Ask the Expert: Gifting and the New Gift and Estate Tax Exclusion Numbers

Evan H. Farr, CELA, Fredericksburg Fairfax Elder LawQ. My son, Eric, recently got married to Jennifer, and my mother, Olivia, would like to give them a gift of $10,000 for their nest egg. She also has a history of giving small monthly gifts to the animal shelter. If my mother requires nursing home care next year (which we think is possible), would she be penalized for the gift she gives to Eric and Jennifer and the recurring donations to the animal shelter?

A. The answer is YES. Gift giving can be a risky venture for people who may need Medicaid coverage within five years.
Medicaid presumes that all gifts made in the 5 years prior to filing for Medicaid were made in contemplation of applying for Medicaid. Individuals seeking eligibility for long-term care Medicaid benefits must disclose all gifts made by the individual or his or her spouse within the prior 5 years. Medicaid presumes that gifts made within 5 years of the eligibility request date were made in order to qualify for benefits.
If you have a history of giving small weekly or monthly gifts to a charity, most Medicaid offices will not construe those to be disqualifying gifts. For instance, in Virginia, these types of regular gifts are not penalized so long as they are under $4,000 per year and there was a regular pattern of making this gift for years prior to applying for Medicaid.

Does this potential risk of a Medicaid penalty suggest that all giving should cease? Not necessarily. However, those who may need nursing home care within the next five to ten years must weigh the joy of giving against the potential cost of losing much-needed Medicaid benefits.
For more information about gifting and Medicaid eligibility, read “Medicaid: The Perils of Gifting FAQ” on Farr Law Firm, P.C. website.

Q. Also, on the topic of gifting, my husband, Mark, and I would like to make gifts to family and charity and are not sure if we should do so this year (in 2013) or next. What are the new gift and estate tax exclusion numbers for 2014 and how do they compare to the current ones? If we do start making gifts, should we come in and update our estate planning and if so, how often?

A. The IRS recently released the gift and estate tax exclusion amounts for 2014. Under the provisions of the American Taxpayer Relief Act of 2012, the exemption increased from $5,120,000 in 2012 to $5,250,000 in 2013 and the tax rate increased to 40%. In 2014 and future years, the exemption amount will continue to be indexed for inflation and the tax rate will remain at 40%. The 2014 lifetime gift tax exemption as indexed for inflation is $5,340,000.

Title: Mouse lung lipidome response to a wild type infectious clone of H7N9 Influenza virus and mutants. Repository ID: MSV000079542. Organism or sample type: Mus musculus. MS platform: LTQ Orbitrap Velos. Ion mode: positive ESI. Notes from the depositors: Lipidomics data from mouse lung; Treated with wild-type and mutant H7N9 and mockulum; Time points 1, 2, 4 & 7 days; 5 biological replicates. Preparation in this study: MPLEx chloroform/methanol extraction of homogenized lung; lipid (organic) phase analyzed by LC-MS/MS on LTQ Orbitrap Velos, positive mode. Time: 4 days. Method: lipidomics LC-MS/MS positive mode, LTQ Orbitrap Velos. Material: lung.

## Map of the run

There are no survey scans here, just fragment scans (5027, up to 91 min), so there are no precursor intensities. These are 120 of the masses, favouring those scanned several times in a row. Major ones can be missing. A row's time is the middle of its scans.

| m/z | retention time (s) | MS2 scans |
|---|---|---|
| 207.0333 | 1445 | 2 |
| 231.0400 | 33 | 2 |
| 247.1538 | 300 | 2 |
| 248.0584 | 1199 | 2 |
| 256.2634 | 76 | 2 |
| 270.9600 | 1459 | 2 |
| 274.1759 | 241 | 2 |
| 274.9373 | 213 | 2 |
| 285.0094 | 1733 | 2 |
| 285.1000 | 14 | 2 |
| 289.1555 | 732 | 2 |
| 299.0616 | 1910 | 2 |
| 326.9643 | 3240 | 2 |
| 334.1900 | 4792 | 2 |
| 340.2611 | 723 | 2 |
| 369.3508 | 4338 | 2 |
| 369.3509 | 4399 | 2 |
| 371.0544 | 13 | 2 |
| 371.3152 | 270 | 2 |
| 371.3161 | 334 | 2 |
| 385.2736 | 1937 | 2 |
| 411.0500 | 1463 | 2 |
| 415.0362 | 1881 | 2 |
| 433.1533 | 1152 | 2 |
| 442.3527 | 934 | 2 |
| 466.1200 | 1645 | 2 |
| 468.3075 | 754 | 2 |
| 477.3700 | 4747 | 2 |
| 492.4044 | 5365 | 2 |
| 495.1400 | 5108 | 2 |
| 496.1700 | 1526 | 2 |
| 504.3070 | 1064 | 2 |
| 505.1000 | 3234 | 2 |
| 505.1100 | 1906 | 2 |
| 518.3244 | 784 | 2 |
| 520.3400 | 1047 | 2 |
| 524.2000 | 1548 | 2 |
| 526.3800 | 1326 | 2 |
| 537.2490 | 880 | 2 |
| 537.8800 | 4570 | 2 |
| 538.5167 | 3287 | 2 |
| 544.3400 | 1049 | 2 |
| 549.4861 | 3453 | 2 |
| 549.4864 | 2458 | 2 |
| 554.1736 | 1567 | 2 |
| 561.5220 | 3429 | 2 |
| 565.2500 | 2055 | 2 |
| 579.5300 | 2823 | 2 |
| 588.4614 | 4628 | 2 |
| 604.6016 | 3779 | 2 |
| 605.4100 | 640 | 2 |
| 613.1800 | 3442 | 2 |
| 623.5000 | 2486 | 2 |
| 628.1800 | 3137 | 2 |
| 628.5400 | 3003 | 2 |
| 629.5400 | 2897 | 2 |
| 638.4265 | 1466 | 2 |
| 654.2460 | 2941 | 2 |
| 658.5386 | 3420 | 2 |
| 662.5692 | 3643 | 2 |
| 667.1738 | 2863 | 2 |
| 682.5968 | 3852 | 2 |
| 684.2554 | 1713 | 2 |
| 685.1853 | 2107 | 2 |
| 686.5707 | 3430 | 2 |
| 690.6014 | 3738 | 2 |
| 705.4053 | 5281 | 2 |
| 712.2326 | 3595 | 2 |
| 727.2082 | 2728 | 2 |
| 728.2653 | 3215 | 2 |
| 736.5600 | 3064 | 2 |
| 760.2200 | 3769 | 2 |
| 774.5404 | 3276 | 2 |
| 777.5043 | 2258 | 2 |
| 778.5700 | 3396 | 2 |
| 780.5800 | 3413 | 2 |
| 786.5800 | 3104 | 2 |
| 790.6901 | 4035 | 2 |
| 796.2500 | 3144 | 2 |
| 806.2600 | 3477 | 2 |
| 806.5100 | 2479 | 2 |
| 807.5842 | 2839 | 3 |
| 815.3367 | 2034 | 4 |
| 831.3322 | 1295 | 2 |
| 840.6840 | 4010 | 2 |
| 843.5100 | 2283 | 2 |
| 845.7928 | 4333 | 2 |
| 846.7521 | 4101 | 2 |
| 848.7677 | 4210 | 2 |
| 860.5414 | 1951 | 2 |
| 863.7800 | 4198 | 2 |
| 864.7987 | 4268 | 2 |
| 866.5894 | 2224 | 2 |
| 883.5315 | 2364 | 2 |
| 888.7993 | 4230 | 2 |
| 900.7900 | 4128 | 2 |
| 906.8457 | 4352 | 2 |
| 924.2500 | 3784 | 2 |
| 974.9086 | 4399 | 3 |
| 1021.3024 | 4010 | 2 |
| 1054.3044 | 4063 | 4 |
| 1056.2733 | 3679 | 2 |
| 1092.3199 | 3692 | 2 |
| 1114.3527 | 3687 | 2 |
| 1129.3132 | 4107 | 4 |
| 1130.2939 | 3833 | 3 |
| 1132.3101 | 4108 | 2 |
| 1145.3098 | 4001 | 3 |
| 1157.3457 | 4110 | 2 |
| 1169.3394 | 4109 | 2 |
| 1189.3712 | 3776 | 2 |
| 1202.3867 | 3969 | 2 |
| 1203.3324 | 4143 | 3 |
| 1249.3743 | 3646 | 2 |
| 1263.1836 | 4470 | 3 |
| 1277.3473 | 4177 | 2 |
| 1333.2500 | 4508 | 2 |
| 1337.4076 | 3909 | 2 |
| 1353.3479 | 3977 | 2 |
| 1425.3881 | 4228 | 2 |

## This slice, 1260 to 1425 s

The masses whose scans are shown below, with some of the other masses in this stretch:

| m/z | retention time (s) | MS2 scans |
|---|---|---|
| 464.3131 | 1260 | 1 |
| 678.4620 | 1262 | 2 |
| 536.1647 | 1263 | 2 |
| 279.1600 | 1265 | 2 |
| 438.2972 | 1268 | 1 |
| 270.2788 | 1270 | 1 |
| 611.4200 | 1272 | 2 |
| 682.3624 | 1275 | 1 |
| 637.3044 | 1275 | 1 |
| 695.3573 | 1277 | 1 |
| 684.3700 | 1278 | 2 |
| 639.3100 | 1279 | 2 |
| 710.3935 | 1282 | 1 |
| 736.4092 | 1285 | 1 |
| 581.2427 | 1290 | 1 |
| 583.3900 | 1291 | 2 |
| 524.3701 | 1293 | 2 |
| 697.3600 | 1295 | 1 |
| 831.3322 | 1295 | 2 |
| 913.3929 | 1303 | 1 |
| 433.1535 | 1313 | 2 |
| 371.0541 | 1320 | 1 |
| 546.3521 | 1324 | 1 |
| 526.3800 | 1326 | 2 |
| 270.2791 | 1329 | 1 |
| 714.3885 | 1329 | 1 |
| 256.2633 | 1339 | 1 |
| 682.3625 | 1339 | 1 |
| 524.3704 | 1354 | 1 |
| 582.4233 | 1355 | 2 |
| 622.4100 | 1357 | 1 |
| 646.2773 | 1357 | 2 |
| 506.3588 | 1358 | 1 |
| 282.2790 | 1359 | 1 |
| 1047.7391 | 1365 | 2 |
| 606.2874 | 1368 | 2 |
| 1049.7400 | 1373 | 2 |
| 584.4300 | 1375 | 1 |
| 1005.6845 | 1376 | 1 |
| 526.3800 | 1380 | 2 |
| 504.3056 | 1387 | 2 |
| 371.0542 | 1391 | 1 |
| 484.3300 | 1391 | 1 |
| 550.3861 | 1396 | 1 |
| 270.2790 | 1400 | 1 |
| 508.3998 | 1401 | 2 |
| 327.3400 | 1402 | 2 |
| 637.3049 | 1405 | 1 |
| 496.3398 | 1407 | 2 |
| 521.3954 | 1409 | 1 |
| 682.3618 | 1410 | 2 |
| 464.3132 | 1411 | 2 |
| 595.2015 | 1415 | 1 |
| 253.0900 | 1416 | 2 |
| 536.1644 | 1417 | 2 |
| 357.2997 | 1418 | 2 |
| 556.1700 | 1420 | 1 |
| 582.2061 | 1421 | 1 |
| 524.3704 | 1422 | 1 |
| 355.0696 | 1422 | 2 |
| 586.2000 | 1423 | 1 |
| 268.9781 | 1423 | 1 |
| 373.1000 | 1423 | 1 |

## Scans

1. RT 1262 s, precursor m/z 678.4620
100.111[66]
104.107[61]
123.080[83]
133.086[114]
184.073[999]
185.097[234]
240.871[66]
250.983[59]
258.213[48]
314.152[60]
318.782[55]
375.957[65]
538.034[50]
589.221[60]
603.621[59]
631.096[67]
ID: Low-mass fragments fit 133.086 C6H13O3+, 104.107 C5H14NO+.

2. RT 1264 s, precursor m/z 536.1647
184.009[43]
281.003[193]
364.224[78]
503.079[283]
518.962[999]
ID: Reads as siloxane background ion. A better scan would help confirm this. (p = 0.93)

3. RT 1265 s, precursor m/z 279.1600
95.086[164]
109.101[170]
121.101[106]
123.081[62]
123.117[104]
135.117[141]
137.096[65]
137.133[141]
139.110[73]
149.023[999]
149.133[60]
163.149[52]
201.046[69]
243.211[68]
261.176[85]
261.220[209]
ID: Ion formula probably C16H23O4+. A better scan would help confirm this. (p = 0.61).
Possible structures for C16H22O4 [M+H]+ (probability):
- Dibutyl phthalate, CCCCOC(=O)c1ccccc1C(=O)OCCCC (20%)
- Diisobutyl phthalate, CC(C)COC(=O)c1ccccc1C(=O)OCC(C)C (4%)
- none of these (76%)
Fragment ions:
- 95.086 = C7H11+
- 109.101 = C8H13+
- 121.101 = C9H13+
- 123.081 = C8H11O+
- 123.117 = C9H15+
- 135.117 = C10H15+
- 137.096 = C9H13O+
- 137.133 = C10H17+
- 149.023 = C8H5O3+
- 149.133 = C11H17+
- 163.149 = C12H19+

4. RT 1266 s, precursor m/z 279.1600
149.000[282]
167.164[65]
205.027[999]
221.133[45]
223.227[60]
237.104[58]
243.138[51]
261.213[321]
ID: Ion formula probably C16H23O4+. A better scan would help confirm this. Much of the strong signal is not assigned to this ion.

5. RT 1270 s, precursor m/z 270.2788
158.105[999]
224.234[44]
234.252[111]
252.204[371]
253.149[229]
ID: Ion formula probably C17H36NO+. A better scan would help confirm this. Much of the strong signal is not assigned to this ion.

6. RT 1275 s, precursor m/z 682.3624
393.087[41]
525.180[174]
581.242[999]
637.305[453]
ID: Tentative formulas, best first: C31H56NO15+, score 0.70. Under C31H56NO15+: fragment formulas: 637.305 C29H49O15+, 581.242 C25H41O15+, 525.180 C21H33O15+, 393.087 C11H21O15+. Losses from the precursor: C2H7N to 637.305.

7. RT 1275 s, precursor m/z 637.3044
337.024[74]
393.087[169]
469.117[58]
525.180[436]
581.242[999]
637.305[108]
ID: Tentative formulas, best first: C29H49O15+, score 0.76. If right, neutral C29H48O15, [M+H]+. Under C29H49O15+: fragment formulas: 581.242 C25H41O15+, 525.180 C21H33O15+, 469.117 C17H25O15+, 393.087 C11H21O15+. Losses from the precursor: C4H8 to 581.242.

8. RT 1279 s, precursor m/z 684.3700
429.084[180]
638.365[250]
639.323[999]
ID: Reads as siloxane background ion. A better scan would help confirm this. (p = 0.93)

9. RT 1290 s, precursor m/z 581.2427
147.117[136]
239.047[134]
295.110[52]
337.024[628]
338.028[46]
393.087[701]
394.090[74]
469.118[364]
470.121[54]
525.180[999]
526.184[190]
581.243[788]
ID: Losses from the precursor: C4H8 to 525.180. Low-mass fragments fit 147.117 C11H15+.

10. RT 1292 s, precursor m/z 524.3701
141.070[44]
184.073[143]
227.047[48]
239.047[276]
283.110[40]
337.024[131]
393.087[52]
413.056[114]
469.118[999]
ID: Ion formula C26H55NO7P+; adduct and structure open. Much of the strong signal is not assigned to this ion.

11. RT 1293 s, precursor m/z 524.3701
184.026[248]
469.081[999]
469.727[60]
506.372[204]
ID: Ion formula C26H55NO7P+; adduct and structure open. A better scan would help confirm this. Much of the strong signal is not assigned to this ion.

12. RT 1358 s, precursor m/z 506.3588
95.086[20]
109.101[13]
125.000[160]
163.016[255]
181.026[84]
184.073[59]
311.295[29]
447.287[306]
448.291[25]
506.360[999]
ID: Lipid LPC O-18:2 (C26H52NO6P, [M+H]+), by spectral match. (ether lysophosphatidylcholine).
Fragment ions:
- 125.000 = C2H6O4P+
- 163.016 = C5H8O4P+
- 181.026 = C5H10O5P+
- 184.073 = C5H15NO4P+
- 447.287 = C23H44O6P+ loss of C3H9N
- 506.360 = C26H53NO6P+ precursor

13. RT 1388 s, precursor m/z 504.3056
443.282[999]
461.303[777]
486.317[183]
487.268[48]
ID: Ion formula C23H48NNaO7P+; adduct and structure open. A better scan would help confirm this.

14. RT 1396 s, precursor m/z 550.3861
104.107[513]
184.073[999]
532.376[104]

In 2013 you can gift up to $14,000 per person, per year without incurring any federal gift tax. These gifts are referred to as annual exclusion gifts and are not subject to the federal gift tax at all and therefore do not use any of your lifetime exemption from gift taxes. The annual exclusion amount is indexed for inflation but can only increase in $1,000 increments. Therefore, the 2014 annual gift tax exclusion remains at $14,000. However, always beware of making lifetime gifts if you are over the age of 65 — read the Perils of Gifting webpage on the Fairfax and Fredericksburg Elder Law Firm of Evan H. Farr, P.C. website for more details.

For spouses, there is an unlimited deduction from estate and gift tax that postpones the tax on assets inherited from each other until the second spouse dies. Married couples can combine their annual exclusion gifts and gift up to $28,000 per person, per year, but “split gifts” must be reported to the IRS on Form 709, United States Gift (and Generation-Skipping Transfer) Tax Return.
All together, the IRS posted more than 40 updates for 2014.

Nearly 2.5 million Americans die each year, and many haven’t signed the basic documents needed to protect their loved ones. If you or your loved ones do not have a plan in place, please suggest that they call the Fairfax and Fredericksburg Estate Planning Law Firm of Evan H. Farr at703-691-1888 for a consultation.

Since you have already taken the important step of planning with the Fairfax and Fredericksburg Elder Law Firm of Evan H. Farr, P.C., with all of the changes that have taken place within the past five years, you should revisit your plan this year. Ask about The Farr Law Firm’s Lifetime Protection Program, which ensures that your documents are properly reviewed and updated as needed, so that they will have the proper effect under the law.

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About Evan H Farr, CELA, CAP

Evan H. Farr is a 4-time Best-Selling author in the field of Elder Law and Estate Planning. In addition to being one of approximately 500 Certified Elder Law Attorneys in the Country, Evan is one of approximately 100 members of the Council of Advanced Practitioners of the National Academy of Elder Law Attorneys and is a Charter Member of the Academy of Special Needs Planners.